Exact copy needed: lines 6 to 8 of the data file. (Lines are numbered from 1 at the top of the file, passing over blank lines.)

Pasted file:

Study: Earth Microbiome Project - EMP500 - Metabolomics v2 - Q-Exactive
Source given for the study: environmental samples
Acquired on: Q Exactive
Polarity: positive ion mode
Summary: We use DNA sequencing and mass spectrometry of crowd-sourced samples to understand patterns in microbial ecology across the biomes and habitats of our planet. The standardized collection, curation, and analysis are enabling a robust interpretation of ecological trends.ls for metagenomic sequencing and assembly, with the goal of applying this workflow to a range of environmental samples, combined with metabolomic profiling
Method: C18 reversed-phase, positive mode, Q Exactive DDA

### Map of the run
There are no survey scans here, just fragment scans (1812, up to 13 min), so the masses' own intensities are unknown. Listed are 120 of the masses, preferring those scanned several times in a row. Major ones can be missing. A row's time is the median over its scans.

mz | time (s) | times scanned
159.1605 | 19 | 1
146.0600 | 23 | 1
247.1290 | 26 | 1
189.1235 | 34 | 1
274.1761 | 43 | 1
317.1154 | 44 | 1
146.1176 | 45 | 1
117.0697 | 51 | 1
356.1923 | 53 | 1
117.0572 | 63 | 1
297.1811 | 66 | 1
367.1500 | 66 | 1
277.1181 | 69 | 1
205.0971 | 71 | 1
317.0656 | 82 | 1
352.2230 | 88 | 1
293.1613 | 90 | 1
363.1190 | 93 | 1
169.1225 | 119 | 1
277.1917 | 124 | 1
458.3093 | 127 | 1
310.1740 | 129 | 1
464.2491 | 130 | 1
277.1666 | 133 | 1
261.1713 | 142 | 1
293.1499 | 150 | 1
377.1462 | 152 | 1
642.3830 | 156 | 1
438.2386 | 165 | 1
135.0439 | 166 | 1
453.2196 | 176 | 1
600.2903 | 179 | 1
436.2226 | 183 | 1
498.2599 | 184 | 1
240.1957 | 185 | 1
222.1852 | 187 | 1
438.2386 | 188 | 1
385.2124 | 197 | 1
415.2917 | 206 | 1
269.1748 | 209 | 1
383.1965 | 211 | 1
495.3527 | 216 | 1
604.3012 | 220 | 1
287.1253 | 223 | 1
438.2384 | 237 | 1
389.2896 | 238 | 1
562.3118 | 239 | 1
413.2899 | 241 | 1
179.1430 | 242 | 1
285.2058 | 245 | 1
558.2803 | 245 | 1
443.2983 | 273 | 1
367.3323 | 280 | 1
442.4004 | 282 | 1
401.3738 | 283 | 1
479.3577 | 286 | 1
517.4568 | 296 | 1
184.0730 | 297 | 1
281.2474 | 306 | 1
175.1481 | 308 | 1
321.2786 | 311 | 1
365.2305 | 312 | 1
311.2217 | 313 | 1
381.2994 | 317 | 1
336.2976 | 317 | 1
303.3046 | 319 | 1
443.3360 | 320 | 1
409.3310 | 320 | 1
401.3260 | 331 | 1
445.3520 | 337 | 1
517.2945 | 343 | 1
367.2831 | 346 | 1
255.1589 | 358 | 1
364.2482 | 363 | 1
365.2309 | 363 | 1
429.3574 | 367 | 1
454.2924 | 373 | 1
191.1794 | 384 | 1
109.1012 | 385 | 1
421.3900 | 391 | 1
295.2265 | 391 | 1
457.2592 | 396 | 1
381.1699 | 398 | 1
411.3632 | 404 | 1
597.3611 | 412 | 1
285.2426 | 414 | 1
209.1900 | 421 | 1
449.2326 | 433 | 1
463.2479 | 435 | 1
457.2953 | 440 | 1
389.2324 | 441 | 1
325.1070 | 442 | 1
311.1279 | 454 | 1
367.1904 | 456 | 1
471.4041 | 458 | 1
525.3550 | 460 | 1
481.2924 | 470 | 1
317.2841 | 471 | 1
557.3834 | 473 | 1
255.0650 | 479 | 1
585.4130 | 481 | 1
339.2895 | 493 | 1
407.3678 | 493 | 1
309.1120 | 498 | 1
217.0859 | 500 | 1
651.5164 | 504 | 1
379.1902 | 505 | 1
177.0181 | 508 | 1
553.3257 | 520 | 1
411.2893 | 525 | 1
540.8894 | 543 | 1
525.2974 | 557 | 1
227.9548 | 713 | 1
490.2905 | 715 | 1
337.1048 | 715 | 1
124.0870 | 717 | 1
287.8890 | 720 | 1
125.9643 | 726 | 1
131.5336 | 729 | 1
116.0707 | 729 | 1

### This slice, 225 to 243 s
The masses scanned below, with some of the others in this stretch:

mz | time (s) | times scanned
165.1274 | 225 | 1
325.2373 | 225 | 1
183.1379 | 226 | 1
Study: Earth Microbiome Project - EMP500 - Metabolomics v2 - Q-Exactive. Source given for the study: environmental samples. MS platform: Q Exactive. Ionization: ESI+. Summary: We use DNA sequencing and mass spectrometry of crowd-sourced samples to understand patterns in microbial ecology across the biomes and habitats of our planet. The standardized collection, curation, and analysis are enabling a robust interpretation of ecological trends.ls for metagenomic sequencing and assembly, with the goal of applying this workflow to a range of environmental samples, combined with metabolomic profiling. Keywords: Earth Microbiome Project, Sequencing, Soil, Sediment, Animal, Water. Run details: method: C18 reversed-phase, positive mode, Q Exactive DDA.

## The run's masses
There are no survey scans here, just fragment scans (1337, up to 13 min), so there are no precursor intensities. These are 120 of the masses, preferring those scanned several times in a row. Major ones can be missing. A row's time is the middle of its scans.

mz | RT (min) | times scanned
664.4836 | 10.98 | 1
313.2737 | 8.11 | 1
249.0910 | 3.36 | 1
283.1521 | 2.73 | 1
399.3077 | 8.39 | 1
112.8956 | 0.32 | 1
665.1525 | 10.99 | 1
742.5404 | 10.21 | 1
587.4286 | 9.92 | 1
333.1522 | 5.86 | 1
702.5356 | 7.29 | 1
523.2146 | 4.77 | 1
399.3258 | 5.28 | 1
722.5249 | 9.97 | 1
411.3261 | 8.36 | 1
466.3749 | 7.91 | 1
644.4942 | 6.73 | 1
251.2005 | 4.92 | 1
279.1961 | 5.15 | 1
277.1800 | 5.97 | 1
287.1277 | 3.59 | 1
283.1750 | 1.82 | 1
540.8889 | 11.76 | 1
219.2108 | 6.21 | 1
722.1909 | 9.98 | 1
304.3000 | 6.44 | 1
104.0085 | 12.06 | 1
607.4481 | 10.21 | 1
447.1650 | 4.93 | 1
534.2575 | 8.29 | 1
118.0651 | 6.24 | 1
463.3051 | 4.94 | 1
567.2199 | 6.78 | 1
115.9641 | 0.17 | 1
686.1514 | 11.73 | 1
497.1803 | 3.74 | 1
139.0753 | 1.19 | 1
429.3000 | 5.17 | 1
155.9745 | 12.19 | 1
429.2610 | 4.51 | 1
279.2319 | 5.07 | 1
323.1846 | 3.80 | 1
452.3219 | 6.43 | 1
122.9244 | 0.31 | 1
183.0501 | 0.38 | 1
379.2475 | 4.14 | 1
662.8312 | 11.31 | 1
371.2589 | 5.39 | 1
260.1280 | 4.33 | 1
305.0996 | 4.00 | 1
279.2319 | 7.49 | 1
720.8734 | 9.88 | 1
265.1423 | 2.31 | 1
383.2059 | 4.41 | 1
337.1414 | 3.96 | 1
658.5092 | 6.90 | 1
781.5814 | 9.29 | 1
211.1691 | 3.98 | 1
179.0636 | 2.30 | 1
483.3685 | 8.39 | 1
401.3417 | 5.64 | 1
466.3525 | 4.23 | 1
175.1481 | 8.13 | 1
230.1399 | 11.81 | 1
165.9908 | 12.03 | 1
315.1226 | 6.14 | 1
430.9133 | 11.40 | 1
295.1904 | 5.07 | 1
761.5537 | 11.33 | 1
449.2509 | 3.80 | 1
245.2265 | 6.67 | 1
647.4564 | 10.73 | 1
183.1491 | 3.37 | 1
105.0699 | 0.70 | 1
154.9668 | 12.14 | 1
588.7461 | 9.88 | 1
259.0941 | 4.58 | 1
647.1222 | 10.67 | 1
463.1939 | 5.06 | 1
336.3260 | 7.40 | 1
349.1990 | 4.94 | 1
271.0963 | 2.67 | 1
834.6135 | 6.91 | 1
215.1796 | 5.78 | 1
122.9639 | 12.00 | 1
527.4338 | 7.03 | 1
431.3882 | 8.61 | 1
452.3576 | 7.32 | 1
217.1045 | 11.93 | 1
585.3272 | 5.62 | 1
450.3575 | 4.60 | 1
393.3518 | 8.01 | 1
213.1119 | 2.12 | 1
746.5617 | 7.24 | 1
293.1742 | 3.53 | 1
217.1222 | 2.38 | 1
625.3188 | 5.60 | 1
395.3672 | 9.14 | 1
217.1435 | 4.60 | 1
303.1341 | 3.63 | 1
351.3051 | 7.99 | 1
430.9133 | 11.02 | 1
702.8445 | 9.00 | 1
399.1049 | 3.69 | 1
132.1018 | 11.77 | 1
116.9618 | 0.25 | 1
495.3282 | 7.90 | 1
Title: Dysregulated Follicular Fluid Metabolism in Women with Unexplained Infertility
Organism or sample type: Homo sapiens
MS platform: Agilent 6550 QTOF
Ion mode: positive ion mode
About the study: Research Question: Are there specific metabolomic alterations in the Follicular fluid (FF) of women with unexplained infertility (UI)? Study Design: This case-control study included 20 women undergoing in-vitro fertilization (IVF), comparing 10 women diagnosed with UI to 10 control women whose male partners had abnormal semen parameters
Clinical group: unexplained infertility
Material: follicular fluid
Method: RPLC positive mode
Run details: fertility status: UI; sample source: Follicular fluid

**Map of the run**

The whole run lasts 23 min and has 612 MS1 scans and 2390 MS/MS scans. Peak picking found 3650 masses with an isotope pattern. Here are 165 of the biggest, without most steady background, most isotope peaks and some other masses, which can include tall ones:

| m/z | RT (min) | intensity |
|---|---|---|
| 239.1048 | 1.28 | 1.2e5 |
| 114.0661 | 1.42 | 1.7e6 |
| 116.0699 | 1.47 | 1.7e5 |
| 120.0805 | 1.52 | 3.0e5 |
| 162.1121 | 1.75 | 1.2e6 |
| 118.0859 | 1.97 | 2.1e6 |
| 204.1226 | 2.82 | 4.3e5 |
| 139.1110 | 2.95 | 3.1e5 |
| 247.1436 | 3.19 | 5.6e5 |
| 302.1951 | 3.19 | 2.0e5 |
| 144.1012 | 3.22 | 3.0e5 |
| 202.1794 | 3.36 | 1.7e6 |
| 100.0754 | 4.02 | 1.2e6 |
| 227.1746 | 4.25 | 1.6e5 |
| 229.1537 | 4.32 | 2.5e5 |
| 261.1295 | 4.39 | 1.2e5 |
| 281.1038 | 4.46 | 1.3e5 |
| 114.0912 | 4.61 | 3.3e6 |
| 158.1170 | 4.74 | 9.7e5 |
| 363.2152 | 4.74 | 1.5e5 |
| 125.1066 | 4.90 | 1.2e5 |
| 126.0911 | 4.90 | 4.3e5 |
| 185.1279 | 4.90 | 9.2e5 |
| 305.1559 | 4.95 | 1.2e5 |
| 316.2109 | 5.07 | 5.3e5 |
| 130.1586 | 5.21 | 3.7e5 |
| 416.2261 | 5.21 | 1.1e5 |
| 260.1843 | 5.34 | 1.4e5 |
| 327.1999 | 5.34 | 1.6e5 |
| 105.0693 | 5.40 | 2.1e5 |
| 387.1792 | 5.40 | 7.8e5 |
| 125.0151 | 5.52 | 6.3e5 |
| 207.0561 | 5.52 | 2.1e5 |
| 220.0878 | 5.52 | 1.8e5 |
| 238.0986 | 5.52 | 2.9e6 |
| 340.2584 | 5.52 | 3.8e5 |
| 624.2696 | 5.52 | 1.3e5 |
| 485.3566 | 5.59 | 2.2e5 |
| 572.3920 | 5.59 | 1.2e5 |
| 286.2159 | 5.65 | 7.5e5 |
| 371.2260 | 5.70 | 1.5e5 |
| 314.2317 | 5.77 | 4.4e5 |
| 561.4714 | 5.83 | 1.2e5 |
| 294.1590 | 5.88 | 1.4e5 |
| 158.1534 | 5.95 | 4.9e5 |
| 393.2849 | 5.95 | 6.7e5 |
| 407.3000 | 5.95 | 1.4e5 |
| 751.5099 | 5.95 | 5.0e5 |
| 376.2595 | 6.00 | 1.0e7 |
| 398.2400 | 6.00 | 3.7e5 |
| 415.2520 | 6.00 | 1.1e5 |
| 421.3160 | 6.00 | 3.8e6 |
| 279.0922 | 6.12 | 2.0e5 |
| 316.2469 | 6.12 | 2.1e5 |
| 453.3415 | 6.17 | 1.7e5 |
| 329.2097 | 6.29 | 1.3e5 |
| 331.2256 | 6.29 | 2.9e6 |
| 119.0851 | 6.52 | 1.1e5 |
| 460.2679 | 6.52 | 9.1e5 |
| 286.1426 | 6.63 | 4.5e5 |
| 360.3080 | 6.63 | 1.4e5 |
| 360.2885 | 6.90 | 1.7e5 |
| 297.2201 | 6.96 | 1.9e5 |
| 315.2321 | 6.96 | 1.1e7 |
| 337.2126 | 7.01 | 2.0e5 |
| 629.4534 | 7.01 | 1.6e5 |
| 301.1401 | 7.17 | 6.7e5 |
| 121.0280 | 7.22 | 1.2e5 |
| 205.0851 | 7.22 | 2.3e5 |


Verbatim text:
Method: C18 reversed-phase, positive mode, Q Exactive DDA

### Map of the run
There are no survey scans here, just fragment scans (1812, up to 13 min), so the masses' own intensities are unknown. Listed are 120 of the masses, preferring those scanned several times in a row. Major ones can be missing. A row's time is the median over its scans.